Sunday, July 27, 2014

The fast getting lost art of Adda

We Bengalis obsess over books, food, culture and the 'going downhill syndrome of the world' with equal fervour. 

Evenings are when at least two of these things merge to make the ultimate of Bengaliness possible that is 'adda'. 

Adda is the art of sitting at street corners or markets and munching on savouries while sharing, debating and proclaiming 'sob golaye jache' from time to time. Loosely translated it would mean everything is descending into chaos. 

This chaos however doesn't stop the Bengali from paying grave attention to his evening snack and he deliberates on the merits (taste wise no other criteria is important enough) of a jhalmuri aloo kabli combo vs cutlet vs chop vs roll vs puchka vs tele Bhaaja vs mughlai paratha  and the list goes on. 

As you can see it's no easy task and many minutes pass by before the person can take a decision and place his order. 

Adda of course is also accompanied by endless cups of tea which the local chai wallah supplies at intervals in small baked mud cups. 

When Bengalis transplanted themselves to Delhi and recreated Bengal in a small corner called CR Park they also recreated the adda. Complete with 'parar rock' the typical street corner in Calcutta where a wall or platform would serve the purpose of a seat. In CR Park each market place has a low wall running around it making it the ideal adda corner. Even today a ragged dhoti clad old man will come and serve tea in tiny cups though sadly the cups are now plastic ones. 

Octogenerian who are barely able to walk still punctually shuffle to their corner on the market wall for news and views. 

Sadly the younger generations are much too involved with the virtual world to pay much attention to the real one. 

They come to the market to grab a quick roll or plate of chicken chowmein and then are gone. Their views if any are only for Facebook and so are their friends. 

Adda it seems is also slowly golaye jache. 

Monday, July 7, 2014

Bachpan Gully - A walk down memory lane

A brief at work triggered memories from long ago. From pre liberalization days when a burger was a fancy dish you read about in an Archies magazine and a Cappuccino was to be had only in the lounge of a five star hotel.

Growing up in the early eighties meant that our choices were limited and treats were meant for special occasions.

A Cadbury’s Dairy Milk, Fruit & Nut, Uncle Chipps, Poppins, Gems, 5 Star and the occasional pack of Brittannia’s Bourbon biscuits were the highlights of our childhood days. The once a fortnight Gaylords or Kwality ice cream treat that dad took us out for were of course hallowed events.

One of our summer vacation pastimes was to create treats for ourselves and then share the treat and trick with friends. Freezing roohafza and making red cubes, having chaat masala mixed with a little water, raw mangoes with sugar, salt and a lil chilly, making sandwich biscuits with good old marie and jam. And the most delicious of all, putting cubes of chilled butter into the sugar jar and popping the concoction into our mouth and let the whole thing melt.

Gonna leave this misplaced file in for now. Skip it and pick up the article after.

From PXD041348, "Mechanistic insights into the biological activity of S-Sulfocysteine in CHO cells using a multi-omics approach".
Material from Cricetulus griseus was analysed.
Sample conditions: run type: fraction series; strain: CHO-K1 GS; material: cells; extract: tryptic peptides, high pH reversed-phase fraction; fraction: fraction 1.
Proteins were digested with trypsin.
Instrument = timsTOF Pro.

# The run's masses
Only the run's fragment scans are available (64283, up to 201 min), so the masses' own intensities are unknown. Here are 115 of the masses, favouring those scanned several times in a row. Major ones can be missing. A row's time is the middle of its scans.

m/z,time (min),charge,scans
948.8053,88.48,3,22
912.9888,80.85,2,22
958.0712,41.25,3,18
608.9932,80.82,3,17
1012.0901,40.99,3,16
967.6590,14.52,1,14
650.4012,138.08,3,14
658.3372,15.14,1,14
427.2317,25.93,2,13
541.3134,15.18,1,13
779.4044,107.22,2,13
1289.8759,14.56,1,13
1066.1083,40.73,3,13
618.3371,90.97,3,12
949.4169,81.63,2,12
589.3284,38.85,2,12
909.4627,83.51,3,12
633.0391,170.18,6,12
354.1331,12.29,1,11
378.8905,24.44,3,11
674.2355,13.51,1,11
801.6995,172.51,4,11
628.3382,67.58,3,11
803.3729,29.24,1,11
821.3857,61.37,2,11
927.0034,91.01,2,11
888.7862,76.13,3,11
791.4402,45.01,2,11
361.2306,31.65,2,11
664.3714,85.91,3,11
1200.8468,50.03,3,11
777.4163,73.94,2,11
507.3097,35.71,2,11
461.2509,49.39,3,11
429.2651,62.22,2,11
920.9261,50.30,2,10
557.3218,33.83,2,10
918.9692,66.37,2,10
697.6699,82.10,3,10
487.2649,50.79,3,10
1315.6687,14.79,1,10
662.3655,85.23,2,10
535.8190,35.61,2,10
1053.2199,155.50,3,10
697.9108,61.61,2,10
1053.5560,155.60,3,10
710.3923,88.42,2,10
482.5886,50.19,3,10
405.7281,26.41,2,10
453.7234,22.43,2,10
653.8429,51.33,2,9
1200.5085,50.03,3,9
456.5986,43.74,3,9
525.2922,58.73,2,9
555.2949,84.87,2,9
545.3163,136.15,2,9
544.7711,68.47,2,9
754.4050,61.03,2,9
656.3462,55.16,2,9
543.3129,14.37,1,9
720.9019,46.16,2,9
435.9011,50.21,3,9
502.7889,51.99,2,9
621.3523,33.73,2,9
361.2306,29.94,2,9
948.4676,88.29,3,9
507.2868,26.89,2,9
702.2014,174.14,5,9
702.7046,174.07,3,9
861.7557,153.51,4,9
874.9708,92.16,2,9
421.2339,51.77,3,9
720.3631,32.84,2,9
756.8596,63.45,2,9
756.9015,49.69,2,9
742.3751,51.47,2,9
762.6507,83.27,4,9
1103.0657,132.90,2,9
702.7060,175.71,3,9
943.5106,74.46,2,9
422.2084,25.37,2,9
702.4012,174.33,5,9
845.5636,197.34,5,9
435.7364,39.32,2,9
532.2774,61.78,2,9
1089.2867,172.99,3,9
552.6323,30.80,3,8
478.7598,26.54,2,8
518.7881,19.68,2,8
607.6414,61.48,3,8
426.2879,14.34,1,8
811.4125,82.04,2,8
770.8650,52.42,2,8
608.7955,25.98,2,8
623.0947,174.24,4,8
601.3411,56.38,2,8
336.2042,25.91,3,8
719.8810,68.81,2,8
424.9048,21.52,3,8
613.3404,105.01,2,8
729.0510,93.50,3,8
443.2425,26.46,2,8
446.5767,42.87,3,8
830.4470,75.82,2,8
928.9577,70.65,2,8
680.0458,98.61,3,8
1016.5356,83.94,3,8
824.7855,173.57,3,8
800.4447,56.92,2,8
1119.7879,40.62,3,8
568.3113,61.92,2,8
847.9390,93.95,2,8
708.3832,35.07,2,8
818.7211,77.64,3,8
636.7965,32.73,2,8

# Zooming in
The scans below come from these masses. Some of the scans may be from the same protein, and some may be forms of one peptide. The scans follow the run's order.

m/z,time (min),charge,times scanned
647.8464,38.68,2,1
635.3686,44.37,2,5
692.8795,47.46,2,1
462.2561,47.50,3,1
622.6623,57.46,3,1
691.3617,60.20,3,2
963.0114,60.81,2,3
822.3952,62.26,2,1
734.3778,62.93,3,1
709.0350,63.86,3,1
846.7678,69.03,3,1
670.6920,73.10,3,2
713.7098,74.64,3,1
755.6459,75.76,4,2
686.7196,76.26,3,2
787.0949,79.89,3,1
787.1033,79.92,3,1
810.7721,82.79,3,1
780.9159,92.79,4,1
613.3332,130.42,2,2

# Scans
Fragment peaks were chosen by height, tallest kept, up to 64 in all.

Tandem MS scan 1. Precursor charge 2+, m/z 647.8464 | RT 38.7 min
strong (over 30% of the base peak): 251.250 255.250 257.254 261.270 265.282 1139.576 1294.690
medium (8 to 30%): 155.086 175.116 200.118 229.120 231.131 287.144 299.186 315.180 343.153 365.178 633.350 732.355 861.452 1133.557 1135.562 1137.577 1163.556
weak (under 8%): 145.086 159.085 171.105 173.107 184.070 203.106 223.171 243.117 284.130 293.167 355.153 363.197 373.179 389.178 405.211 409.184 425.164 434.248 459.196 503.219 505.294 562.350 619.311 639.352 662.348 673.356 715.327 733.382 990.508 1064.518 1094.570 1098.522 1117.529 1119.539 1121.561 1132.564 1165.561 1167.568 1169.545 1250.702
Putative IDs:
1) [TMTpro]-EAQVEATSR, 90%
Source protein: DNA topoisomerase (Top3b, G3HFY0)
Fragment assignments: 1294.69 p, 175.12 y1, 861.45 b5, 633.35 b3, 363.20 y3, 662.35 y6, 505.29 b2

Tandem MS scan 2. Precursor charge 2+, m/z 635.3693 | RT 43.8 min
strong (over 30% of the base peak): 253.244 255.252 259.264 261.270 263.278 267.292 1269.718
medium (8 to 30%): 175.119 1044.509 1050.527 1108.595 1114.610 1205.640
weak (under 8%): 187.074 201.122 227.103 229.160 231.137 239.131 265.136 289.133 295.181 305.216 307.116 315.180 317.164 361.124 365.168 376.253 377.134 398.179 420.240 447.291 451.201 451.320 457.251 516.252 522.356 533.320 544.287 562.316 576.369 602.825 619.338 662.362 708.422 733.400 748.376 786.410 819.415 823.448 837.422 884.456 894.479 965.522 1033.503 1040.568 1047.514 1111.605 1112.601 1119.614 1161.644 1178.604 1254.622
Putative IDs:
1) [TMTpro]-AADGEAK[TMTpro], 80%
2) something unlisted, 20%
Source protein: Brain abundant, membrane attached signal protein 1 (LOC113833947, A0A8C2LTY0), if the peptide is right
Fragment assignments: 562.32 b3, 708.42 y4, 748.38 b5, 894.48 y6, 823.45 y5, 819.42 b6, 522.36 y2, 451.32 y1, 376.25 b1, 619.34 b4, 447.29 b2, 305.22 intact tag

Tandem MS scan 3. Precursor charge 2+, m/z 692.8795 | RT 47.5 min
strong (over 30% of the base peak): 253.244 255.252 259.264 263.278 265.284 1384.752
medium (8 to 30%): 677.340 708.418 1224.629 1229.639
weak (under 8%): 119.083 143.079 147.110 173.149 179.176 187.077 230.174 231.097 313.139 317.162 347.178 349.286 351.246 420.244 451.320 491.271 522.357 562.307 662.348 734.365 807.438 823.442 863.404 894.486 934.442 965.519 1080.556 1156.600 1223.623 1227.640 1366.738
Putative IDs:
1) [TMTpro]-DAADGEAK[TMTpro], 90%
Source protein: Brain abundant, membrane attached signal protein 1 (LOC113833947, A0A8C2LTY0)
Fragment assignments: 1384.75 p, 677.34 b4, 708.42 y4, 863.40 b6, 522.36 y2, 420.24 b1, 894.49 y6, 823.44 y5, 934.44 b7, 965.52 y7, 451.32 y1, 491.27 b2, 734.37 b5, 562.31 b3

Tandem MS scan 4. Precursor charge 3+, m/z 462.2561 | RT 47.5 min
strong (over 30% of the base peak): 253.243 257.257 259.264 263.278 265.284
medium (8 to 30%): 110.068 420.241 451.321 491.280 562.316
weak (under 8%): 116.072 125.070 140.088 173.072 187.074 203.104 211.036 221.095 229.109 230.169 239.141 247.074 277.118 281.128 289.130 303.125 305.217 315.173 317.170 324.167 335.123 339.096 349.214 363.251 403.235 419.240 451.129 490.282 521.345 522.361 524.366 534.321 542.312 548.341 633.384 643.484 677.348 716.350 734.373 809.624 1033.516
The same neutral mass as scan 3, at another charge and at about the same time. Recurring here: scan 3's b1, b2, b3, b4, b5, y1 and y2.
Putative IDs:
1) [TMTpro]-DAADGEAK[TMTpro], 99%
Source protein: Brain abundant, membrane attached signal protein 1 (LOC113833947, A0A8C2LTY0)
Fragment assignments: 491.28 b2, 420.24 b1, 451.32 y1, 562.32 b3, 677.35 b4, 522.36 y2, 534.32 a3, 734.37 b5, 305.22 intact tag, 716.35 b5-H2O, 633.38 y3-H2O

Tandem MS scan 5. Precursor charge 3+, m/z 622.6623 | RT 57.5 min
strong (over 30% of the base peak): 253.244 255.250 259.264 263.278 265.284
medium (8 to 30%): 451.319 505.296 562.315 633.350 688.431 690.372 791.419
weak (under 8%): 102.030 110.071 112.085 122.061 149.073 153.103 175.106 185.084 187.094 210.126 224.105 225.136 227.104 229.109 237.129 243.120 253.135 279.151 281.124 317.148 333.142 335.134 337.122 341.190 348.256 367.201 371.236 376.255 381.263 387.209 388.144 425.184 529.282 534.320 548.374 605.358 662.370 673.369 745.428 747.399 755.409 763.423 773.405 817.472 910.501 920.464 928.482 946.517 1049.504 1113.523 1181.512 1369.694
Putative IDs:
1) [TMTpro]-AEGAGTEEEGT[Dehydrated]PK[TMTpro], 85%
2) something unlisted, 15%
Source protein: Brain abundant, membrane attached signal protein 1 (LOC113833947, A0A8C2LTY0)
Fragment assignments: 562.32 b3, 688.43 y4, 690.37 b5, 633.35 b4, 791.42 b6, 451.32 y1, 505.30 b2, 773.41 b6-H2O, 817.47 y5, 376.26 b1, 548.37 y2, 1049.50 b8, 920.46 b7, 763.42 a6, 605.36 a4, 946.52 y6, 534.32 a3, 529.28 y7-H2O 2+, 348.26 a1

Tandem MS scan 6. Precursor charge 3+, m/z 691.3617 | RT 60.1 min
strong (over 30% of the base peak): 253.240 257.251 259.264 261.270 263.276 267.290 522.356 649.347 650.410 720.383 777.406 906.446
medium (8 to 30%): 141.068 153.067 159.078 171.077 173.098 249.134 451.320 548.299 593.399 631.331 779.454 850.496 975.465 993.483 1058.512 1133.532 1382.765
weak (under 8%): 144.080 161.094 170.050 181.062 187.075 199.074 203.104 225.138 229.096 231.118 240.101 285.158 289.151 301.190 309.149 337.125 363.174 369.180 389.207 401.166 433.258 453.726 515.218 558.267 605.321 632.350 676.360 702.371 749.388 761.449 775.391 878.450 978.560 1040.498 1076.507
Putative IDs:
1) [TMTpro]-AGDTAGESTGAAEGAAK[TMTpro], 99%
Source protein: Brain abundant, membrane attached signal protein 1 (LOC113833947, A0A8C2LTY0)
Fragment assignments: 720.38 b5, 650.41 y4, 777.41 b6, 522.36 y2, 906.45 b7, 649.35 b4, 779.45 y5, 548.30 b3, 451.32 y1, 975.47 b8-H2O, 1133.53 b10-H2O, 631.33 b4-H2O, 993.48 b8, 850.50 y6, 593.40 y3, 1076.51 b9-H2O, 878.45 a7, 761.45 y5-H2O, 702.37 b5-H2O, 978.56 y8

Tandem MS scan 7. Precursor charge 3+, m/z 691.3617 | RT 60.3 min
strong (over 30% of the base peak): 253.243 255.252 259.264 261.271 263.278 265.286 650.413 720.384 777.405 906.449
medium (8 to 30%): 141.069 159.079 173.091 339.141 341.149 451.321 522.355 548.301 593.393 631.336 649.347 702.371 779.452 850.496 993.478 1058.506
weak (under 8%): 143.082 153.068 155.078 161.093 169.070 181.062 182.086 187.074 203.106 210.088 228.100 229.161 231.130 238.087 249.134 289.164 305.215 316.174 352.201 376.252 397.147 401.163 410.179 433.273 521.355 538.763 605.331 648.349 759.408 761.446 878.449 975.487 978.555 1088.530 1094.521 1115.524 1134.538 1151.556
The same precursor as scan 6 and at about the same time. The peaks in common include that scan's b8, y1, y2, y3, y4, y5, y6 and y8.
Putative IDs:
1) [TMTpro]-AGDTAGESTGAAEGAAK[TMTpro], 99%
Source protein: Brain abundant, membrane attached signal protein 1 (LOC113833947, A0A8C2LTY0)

I remember the time my younger sister came up with an innovative way of eating bhujia which we used to find too hot otherwise. She would take chilled water in a bowl, add a spoonful of bhujia to it and then quickly eat the bhujia before they became too soggy. It was a fantastic idea which allowed us to eat up all the ‘adults only’ namkeens that were stashed at home. That was till mom found out what we were up to and told dad. For a change he didn’t say anything. Guess he liked the way his kids came up with a solution ;)

Making Rasna with mom was one great not to be missed adventure, the mixing of the colour from the little glass jar was the highlight. And the day mom asked me to make some for guests at home – the feeling of pride I think still lingers somewhere.

Even our birthday parties used to be different – bread rolls, sandwiches, chhole bhature, puri aloo, chicken biryiani all made at home would be the highlights. Invited moms would gamely help out the hostess mom in making the puris and sharing recipes. 

Dads would sit in a corner playing cards, having a drink and also keeping an eye on the kids. All that came from shops were the chips and the round or square pineapple vanilla cake with our name in red jelly on top. Then like now the cake was always polished off and declared so yum though all the cakes in the neighborhood came from the same shop.
On trips out of home one great thing to look forward to were the Campa Cola and Gold Spot bottles – one each – no more, no less.
These dalliances down Bachpan gully make even a dreary Monday worthwhile. Memories that continue to enthrall inspite of the limited means and even more limited choices.
 I wonder if our children will be as lucky. Will they look back with as much fondness or will their materialistic minds tell them to just shrug and move on.